Er, of course it is sustainable, how does it compare to the ipv4/ipv6 issue? Email addresses are not limited so the comparison is flawed. I'd guess most people have more than one email address. I'm sure people find it frustrating but I doubt there will be any widespread acceptance in the short term.
As far as I can see, you don't even have to get to the infinity vs infinity squared argument. Yes, we've been told the last IP4 address has been sold, there are no more, and <blink>YOU MUST MOVE TO IP6 NOW!!!!!</blink>*
As far as I can see, it still isn't happening. So the comparison failed before it even started.
*Yes, I think I may have found the first appropriate place for an HTML blink code.
Those I've seen using non Latin characters in a user name are about 95% scammers, trouble makers and assholes. They use the other language to fool people, fake using someone else's name and be difficult to report. Don't forget the one's who post some foreign gibberish with a link to a virus. The other 5% who bother to write in a language that can be translated at least are legitimate sincere users who just don't speak my language.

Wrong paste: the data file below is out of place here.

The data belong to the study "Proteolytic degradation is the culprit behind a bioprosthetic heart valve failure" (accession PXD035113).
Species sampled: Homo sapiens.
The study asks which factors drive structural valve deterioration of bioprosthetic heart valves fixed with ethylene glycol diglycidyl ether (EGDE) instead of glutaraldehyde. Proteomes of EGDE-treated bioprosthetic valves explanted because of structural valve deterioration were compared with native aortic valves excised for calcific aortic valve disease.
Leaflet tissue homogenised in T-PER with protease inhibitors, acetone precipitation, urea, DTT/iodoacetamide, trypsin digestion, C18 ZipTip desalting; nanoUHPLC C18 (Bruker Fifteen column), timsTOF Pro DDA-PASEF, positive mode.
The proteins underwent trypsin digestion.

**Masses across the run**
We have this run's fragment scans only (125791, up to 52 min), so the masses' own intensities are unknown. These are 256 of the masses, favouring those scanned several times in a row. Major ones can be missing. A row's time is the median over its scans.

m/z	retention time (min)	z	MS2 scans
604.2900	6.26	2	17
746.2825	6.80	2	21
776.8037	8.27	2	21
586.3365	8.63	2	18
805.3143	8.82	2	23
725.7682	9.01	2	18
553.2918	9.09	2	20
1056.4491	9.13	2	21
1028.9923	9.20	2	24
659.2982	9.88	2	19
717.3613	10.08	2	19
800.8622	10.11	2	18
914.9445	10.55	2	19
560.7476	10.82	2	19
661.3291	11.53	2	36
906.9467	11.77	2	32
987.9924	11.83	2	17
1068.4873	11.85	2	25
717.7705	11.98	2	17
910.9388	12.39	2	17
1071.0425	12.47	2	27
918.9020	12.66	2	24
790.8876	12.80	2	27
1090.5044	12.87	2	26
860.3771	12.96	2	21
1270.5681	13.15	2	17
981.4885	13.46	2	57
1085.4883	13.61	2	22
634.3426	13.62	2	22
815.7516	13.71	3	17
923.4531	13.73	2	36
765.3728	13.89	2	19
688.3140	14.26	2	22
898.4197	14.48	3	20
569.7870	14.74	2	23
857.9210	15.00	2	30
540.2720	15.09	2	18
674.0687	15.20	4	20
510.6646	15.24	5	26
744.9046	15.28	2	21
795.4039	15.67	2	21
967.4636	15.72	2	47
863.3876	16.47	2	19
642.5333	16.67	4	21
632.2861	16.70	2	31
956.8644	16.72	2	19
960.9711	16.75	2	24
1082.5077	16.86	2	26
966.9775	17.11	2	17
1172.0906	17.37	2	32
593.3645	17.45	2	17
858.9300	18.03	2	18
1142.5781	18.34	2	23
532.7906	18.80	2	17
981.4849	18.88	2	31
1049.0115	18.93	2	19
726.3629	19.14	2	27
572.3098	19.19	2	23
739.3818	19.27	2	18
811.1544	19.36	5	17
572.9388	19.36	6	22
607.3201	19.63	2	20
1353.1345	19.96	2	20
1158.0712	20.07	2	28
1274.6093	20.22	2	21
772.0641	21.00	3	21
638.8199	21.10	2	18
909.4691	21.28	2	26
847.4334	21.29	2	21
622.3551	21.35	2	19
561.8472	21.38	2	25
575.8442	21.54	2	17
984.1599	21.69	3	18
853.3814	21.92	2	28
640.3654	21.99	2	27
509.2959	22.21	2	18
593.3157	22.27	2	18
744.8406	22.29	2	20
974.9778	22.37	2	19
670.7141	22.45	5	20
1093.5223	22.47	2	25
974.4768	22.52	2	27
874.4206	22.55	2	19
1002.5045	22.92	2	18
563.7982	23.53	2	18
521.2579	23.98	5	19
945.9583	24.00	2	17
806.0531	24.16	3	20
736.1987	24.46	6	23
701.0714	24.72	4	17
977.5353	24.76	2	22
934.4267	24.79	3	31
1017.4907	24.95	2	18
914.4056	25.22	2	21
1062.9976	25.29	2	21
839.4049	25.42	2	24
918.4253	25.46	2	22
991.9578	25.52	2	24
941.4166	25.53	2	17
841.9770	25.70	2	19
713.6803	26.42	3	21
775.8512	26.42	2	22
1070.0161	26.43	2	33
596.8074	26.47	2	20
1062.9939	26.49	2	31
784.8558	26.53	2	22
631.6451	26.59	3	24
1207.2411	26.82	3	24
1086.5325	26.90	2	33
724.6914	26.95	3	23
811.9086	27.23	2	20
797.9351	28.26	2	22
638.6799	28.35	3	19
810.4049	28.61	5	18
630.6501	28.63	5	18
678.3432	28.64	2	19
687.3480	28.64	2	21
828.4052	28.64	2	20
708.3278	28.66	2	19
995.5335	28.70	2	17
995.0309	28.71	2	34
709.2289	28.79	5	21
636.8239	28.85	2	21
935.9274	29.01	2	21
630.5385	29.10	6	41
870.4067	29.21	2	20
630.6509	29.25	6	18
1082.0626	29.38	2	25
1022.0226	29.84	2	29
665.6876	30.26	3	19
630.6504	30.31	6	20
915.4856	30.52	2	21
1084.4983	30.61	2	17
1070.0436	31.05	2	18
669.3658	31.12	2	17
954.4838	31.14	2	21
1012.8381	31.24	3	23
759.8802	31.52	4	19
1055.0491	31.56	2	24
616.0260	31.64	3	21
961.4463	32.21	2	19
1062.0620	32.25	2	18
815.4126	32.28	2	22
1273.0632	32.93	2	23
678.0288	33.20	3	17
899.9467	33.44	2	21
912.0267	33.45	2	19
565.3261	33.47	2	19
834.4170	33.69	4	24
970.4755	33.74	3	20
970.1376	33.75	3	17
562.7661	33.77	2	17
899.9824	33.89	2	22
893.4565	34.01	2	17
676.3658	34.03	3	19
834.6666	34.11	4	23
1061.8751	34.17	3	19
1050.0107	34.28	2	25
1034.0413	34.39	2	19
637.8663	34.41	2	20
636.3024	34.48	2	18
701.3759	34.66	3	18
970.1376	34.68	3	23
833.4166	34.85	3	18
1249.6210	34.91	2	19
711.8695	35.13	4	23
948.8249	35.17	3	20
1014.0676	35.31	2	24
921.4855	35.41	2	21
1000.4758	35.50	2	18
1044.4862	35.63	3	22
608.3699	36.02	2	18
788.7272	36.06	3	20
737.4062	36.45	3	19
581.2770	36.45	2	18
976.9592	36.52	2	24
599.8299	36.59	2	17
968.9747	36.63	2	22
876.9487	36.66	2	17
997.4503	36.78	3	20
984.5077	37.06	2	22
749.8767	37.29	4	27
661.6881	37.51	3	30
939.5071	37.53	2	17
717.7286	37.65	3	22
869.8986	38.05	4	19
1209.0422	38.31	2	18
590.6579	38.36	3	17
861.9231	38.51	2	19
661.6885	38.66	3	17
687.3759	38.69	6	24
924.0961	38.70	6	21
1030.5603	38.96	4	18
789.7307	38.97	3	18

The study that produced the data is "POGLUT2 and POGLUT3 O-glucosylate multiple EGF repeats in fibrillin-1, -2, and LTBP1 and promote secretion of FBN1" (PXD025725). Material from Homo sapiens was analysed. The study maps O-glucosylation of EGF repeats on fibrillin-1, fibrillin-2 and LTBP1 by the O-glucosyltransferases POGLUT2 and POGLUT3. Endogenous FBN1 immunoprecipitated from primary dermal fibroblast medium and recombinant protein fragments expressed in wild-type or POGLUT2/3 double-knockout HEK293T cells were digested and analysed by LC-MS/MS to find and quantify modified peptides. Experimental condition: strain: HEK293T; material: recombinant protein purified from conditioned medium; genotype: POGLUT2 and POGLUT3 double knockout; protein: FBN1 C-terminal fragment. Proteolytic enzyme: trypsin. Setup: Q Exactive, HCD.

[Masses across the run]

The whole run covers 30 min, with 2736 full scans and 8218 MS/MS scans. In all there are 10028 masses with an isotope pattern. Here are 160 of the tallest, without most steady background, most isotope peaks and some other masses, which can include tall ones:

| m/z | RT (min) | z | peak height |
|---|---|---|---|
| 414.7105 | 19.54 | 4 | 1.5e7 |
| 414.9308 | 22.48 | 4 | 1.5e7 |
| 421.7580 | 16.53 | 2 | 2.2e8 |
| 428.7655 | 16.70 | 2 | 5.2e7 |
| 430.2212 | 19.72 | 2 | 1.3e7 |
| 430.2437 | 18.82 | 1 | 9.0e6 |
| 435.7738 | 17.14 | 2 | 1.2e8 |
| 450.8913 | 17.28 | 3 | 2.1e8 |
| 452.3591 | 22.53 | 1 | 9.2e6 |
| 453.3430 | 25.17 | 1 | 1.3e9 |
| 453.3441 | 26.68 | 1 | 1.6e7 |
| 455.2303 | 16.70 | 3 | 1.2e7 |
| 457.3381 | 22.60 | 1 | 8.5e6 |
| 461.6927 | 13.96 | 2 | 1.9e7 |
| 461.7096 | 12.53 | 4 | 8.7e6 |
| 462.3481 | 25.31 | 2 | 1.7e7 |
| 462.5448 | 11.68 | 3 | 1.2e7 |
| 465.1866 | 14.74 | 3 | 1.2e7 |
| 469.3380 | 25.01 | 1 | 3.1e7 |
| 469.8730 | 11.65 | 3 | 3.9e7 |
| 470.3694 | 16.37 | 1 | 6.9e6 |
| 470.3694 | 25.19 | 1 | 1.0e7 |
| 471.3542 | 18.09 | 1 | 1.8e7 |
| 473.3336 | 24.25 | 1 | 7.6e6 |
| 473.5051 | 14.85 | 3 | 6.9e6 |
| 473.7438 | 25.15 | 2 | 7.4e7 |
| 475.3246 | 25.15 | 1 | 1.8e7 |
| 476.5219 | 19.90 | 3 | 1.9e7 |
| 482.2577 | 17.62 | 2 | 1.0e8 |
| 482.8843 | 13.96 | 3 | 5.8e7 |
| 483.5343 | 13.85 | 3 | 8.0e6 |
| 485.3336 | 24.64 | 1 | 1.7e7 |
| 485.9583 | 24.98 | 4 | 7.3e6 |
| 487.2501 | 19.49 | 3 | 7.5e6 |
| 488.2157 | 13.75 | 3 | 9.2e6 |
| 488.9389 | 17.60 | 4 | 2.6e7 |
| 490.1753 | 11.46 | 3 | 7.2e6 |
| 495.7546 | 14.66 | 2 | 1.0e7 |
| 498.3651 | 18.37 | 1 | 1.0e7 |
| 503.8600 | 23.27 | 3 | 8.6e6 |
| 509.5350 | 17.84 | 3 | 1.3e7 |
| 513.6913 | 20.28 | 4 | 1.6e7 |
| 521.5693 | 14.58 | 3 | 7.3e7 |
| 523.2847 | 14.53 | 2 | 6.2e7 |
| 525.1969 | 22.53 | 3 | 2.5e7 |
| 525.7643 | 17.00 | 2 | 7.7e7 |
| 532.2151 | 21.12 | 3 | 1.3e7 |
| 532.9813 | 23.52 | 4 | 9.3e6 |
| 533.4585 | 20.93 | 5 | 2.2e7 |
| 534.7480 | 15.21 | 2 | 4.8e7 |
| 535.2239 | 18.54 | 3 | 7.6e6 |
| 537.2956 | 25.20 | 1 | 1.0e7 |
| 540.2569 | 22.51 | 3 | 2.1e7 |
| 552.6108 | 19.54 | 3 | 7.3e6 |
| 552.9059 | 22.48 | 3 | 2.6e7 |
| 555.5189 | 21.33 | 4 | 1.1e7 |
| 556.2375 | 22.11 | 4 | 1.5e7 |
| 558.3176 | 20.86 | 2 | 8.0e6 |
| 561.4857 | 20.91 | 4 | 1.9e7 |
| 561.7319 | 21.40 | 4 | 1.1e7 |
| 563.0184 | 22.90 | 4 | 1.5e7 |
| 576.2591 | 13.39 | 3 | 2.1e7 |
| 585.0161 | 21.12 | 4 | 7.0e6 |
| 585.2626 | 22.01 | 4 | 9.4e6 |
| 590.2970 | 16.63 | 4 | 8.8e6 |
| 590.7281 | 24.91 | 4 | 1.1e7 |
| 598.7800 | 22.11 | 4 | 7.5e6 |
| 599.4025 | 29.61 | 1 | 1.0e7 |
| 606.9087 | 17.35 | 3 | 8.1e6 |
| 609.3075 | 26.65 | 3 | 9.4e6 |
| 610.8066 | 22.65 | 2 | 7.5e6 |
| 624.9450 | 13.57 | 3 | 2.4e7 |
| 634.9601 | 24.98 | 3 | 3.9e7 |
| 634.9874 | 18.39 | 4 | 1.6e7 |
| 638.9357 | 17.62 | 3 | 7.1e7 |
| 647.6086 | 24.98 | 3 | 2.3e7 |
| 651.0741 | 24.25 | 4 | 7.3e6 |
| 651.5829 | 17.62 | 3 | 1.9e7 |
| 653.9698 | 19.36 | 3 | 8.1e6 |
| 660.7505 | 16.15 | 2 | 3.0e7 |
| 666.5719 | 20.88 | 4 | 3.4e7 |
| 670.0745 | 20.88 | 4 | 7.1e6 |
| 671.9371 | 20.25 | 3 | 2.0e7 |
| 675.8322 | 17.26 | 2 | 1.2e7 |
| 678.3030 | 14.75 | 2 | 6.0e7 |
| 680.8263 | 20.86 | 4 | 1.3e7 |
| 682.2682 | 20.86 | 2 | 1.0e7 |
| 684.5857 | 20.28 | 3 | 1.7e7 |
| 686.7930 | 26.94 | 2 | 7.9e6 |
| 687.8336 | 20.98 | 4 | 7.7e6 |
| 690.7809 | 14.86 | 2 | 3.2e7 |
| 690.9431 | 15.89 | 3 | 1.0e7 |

Interestingly looking at my contact list I communicate with people from over 50 countries regularly a number of whom speak no English and I have to run whatever I have to say through a translator to speak with. Only about 10% of them have a non Latin character in their names, despite the service we are using allowing non Latin characters for ages. In the end what does that say? The people I've found worth of my time have often been willing to make concessions in the interest of participating in the community.
The current Latin only email situation can't last, change must happen, nothing stays the same, and in the end I imagine the world will be richer for it. I have to ask though, does anyone want the change?
I'm having difficulty with the intent of this statement:
"[...] systems will often simply reject emails that don't work within the old DNS model - refusing to allow dashes for example."
The dash/hyphen has been allowed in DNS labels since forever (RFC882, 1983), the ACE form of an IDN breaks no new ground here. I've been involved in email administration for many a year, and I can't say I remember a single incident where a (valid) hyphen in a domain caused a problem. Hard-coded TLD "validation" or logic is a different problem.
Also, the IETF Email Address Internationalization working group and RFC6530 (and friends) seems to have escaped mention.
If I can just nitpick, here...